Christians hold that Jesus lived a fully human life and shared everything human with the rest of humanity except he was without sin. Because of his preaching about the Reign of God, which to Roman ears would have sounded as if he were speaking of setting up another kingdom or empire in the place of Rome, he was tried and crucified under the Roman leader Pilate. It is the passion and death of Jesus which has been the centerpiece of Christian piety and spirituality because they understand that Jesus died because of the sins of humankind. In doing so, he conquered the power of the evil and death.
Jesus not only preached about the Reign of God, he also demonstrated this message through miracles. They were an external confirmation of his message and a vehicle for that message. They were "revelation stories" in that his words and miraculous deeds gave expression to the advent of God's redemptive power. They also were signs of the full manifestation of the Reign of God at the end of time (the eschatological reality).
Christians also believe that Jesus rose from the dead. This is spoken of as God’s vindication of Jesus’ faithfulness to God the Father and God’s ultimate and definitive rescue of Jesus from the powers of evil and death. The entire Christian faith has its foundation in the Resurrection of Jesus from the dead. As the Apostle Paul writes in 1 Corinthians 15, without Jesus’ resurrection from the dead, the Christian faith is meaningless and in vain. Because of his resurrection from the dead, all believers have firm hope in their own resurrection. Because of his death and resurrection, Jesus is believed to be the Redeemer of sin and death for humanity.
There are two ways of viewing Jesus as found in the New Testament according to Christian theology. “Low” Christology as emphasized by the Gospel of Mark shows how the human Jesus was gradually recognized as the divine one during his lifetime and fully known to be so after his resurrection. “High” Christology, as exemplified in the Gospel of John, starts with the divinity of Jesus (the Logos who is equal to and is in relationship with Theos [God the Father]) and shows how he became incarnate and lived as a human being until his death and resurrection, after which he became Lord of the World (he now sits at the right hand of the Father).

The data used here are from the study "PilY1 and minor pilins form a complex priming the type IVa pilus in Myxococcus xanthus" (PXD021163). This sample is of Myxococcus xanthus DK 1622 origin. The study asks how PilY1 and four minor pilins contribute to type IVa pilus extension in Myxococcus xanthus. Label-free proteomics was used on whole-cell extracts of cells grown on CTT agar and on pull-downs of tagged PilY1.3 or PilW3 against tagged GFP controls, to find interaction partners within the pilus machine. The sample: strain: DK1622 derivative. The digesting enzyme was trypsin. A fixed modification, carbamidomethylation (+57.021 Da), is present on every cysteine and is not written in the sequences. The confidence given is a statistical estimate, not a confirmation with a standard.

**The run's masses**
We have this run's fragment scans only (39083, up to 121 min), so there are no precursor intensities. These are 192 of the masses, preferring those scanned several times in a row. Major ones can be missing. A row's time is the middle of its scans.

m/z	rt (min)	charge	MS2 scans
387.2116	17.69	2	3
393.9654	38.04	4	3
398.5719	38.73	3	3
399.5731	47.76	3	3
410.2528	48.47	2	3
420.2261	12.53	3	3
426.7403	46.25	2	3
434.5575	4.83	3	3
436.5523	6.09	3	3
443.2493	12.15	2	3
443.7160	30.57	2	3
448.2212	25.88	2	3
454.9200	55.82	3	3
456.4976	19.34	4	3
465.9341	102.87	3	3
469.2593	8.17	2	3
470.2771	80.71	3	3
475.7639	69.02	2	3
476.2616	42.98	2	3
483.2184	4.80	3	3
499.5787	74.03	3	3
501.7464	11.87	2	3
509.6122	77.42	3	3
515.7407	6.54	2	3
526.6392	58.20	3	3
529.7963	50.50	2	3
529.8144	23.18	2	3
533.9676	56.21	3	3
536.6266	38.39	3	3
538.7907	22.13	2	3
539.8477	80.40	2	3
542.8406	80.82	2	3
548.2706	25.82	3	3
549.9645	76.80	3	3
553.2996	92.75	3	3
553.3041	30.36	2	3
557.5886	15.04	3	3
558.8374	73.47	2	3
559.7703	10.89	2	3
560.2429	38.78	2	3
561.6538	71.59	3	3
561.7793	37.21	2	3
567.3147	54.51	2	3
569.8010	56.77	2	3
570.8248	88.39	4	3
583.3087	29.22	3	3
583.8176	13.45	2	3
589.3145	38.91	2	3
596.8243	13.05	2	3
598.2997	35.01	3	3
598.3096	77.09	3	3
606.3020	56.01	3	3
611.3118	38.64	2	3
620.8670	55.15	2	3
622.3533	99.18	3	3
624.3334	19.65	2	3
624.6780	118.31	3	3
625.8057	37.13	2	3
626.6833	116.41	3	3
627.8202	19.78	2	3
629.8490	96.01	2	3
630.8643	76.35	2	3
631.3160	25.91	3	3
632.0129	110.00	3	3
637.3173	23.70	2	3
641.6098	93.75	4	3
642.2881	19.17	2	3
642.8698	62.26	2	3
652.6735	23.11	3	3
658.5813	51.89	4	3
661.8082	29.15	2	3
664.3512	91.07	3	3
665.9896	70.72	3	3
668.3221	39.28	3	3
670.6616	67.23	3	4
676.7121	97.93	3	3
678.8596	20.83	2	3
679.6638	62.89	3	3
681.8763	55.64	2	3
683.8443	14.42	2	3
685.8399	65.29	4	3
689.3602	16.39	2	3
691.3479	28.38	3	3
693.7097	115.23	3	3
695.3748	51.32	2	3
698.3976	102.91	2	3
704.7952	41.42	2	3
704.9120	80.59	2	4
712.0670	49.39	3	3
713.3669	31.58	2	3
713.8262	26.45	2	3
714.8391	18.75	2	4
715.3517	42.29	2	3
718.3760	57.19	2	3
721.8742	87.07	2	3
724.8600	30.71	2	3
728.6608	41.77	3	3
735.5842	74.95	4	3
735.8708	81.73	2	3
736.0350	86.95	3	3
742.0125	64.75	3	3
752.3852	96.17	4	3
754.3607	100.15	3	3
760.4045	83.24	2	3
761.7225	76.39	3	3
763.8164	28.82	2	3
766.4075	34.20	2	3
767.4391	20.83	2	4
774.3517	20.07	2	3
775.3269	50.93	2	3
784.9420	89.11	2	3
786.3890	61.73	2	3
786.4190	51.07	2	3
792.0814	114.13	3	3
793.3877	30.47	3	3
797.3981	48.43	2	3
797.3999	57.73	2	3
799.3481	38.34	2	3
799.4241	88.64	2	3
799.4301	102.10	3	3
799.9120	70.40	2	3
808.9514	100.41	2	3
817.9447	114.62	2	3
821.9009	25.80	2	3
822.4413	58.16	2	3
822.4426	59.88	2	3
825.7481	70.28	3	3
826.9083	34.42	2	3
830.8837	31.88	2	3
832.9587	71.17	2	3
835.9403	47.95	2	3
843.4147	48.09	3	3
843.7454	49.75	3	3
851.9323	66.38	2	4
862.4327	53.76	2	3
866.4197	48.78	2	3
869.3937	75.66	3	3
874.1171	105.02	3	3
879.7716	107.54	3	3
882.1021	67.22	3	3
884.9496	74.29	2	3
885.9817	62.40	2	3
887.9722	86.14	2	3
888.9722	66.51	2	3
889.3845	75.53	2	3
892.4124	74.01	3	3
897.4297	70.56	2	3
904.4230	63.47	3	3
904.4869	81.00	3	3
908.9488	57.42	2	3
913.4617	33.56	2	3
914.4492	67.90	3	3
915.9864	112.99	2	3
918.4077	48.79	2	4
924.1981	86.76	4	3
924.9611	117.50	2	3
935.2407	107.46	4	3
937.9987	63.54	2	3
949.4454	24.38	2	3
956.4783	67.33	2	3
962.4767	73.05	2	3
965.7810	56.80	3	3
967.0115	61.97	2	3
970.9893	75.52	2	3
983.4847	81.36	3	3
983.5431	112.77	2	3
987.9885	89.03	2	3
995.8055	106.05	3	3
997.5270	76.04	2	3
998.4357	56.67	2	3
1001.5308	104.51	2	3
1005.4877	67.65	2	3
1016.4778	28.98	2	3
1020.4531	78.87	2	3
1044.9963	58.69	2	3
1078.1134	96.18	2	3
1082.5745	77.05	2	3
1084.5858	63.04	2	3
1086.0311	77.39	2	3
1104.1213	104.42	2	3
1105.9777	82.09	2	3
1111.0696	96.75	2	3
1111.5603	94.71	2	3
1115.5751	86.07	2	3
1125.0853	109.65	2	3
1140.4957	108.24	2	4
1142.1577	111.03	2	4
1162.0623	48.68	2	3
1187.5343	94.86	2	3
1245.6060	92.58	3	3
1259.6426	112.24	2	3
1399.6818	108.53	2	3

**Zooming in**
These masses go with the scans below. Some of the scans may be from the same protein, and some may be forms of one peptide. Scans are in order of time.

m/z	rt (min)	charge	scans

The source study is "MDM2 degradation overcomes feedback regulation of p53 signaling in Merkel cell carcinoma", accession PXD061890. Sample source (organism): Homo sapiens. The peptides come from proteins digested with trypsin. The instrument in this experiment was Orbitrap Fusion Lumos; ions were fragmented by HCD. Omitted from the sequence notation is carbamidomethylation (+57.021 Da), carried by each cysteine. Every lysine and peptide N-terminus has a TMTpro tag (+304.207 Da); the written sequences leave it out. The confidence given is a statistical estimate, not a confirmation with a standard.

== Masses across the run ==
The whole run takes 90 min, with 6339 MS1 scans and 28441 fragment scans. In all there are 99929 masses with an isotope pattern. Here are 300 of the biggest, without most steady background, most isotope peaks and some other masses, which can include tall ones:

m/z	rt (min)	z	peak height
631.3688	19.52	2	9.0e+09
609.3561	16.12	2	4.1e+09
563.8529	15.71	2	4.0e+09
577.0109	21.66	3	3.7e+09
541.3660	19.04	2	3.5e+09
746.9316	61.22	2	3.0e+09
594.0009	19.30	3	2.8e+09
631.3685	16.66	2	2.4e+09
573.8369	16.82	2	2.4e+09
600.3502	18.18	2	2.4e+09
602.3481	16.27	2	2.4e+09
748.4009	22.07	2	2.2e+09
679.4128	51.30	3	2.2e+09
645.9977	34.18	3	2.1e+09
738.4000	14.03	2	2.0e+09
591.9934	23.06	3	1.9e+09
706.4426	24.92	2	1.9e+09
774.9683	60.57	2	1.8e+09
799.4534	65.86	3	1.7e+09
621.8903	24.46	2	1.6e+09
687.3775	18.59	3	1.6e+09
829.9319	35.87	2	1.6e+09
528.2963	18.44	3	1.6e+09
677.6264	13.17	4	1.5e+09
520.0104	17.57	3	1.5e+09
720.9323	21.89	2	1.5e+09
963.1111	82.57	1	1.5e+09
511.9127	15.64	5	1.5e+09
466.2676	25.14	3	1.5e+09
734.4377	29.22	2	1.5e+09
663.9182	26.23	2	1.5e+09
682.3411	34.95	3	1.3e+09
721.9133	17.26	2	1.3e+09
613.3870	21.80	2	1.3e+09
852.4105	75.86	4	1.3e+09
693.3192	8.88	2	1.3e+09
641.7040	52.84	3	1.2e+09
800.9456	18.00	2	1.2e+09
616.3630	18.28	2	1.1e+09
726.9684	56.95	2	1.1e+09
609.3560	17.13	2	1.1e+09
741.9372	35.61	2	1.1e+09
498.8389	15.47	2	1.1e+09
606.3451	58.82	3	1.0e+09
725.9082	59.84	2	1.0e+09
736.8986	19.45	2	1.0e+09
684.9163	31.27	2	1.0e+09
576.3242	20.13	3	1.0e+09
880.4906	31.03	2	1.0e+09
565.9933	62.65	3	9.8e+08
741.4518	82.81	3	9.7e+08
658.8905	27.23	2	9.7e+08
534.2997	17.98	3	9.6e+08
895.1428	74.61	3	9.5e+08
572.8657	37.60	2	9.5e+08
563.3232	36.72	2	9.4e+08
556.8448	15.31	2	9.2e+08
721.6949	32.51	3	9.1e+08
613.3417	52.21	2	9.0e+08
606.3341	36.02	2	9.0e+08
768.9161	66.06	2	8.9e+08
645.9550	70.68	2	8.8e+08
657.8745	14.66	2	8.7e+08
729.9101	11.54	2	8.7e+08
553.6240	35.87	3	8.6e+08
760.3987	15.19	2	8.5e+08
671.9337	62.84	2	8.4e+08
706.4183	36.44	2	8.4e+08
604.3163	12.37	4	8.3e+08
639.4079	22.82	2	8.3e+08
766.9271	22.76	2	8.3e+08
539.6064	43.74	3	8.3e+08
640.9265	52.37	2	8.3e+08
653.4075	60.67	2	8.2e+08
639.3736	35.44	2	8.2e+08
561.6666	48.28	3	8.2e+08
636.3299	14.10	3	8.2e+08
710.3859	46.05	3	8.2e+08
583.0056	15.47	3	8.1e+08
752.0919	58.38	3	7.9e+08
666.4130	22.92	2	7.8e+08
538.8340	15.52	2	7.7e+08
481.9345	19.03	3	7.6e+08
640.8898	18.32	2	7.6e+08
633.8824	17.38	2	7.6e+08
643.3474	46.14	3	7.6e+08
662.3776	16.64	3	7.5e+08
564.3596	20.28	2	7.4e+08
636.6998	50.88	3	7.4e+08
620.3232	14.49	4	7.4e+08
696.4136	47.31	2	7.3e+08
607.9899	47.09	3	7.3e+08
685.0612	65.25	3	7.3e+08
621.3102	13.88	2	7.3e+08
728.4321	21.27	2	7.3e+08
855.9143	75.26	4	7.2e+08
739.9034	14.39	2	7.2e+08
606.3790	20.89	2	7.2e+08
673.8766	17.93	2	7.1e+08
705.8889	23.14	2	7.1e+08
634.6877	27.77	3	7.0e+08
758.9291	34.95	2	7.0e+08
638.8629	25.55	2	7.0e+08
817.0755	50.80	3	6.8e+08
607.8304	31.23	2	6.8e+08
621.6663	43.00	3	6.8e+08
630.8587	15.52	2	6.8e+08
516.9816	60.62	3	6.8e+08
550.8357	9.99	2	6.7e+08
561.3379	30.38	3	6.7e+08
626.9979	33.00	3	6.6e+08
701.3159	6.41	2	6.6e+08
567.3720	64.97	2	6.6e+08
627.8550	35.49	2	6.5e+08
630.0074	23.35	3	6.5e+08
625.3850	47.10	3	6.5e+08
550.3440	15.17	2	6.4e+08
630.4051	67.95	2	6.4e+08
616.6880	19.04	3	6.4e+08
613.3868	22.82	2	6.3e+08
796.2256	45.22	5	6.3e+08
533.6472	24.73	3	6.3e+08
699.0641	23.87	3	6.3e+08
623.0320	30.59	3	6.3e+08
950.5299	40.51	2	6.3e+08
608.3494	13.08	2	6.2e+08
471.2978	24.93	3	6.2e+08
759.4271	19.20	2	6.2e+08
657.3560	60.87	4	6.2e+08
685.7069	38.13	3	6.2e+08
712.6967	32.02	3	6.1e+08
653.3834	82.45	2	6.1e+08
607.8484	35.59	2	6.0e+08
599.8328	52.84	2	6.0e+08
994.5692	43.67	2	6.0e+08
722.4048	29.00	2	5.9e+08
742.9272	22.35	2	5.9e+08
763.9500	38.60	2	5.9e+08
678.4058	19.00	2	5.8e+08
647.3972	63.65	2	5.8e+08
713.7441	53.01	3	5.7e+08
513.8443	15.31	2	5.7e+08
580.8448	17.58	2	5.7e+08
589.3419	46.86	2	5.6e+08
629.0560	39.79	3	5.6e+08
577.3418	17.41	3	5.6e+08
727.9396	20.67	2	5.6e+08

The two Christologies were discussed and debated in the early Christian centuries and they are reconciled at the Ecumenical Council that was held at Chalcedon (451) in which both the full humanity and divinity of Christ were upheld. The council taught that in the incarnation of Jesus there are two distinct natures, the divine and the human. These natures are united without separation and without confusion in a single person, Jesus Christ, the Son of God. Further Christological thought determined that Jesus was fully human in that he had a human free will and soul.
Jesus will also reappear at the end of the world and be the instrument not only of the resurrection of all human beings, but he will also at as the judge of all humankind at the Last Judgment (Matthew 25). God’s righteous will live with him forever in blessed eternal life.
Jesus: A Muslim Perspective
Jesus of Nazareth is the most widely revered religious figure in the World. Many in the West do not know that he is not only central to Christianity, World’s largest religion with over 1.5 billion followers; he is also revered throughout Islam, the world's second largest faith, with over 1.2 billion Muslims. Islam places Jesus as one of the greatest messengers of God and Qur’an addresses him as The Messiah. Muslims, like Christians believe in the Virgin Birth of Jesus, in his miracles, and the second coming of Jesus before the end of the World, and this shared belief in him and his message goes much further.
Although most of the Islamic information about Jesus is found in the Qur'an (1), a Muslim also derives his concept of Jesus from several other Islamic sources, such as devotional texts, Islamic ethics and culture, the Muslim mystic tradition, histories of the prophets and saints, and collections of Prophet Muhammad’s sayings and events in his life, known as the Hadith (2). From these writings emerges a picture that affirms Jesus’ very special place in humanity: Though Christianity and Islam diverge on the mega-question related to Jesus’ divinity, both faiths understand Jesus to be fully human and reserve a singular privileged place for him among human beings. Both traditions consider Jesus, son of Mary, a Word from God (kalimah or logos), and a spirit emanating from God (Ruhullah).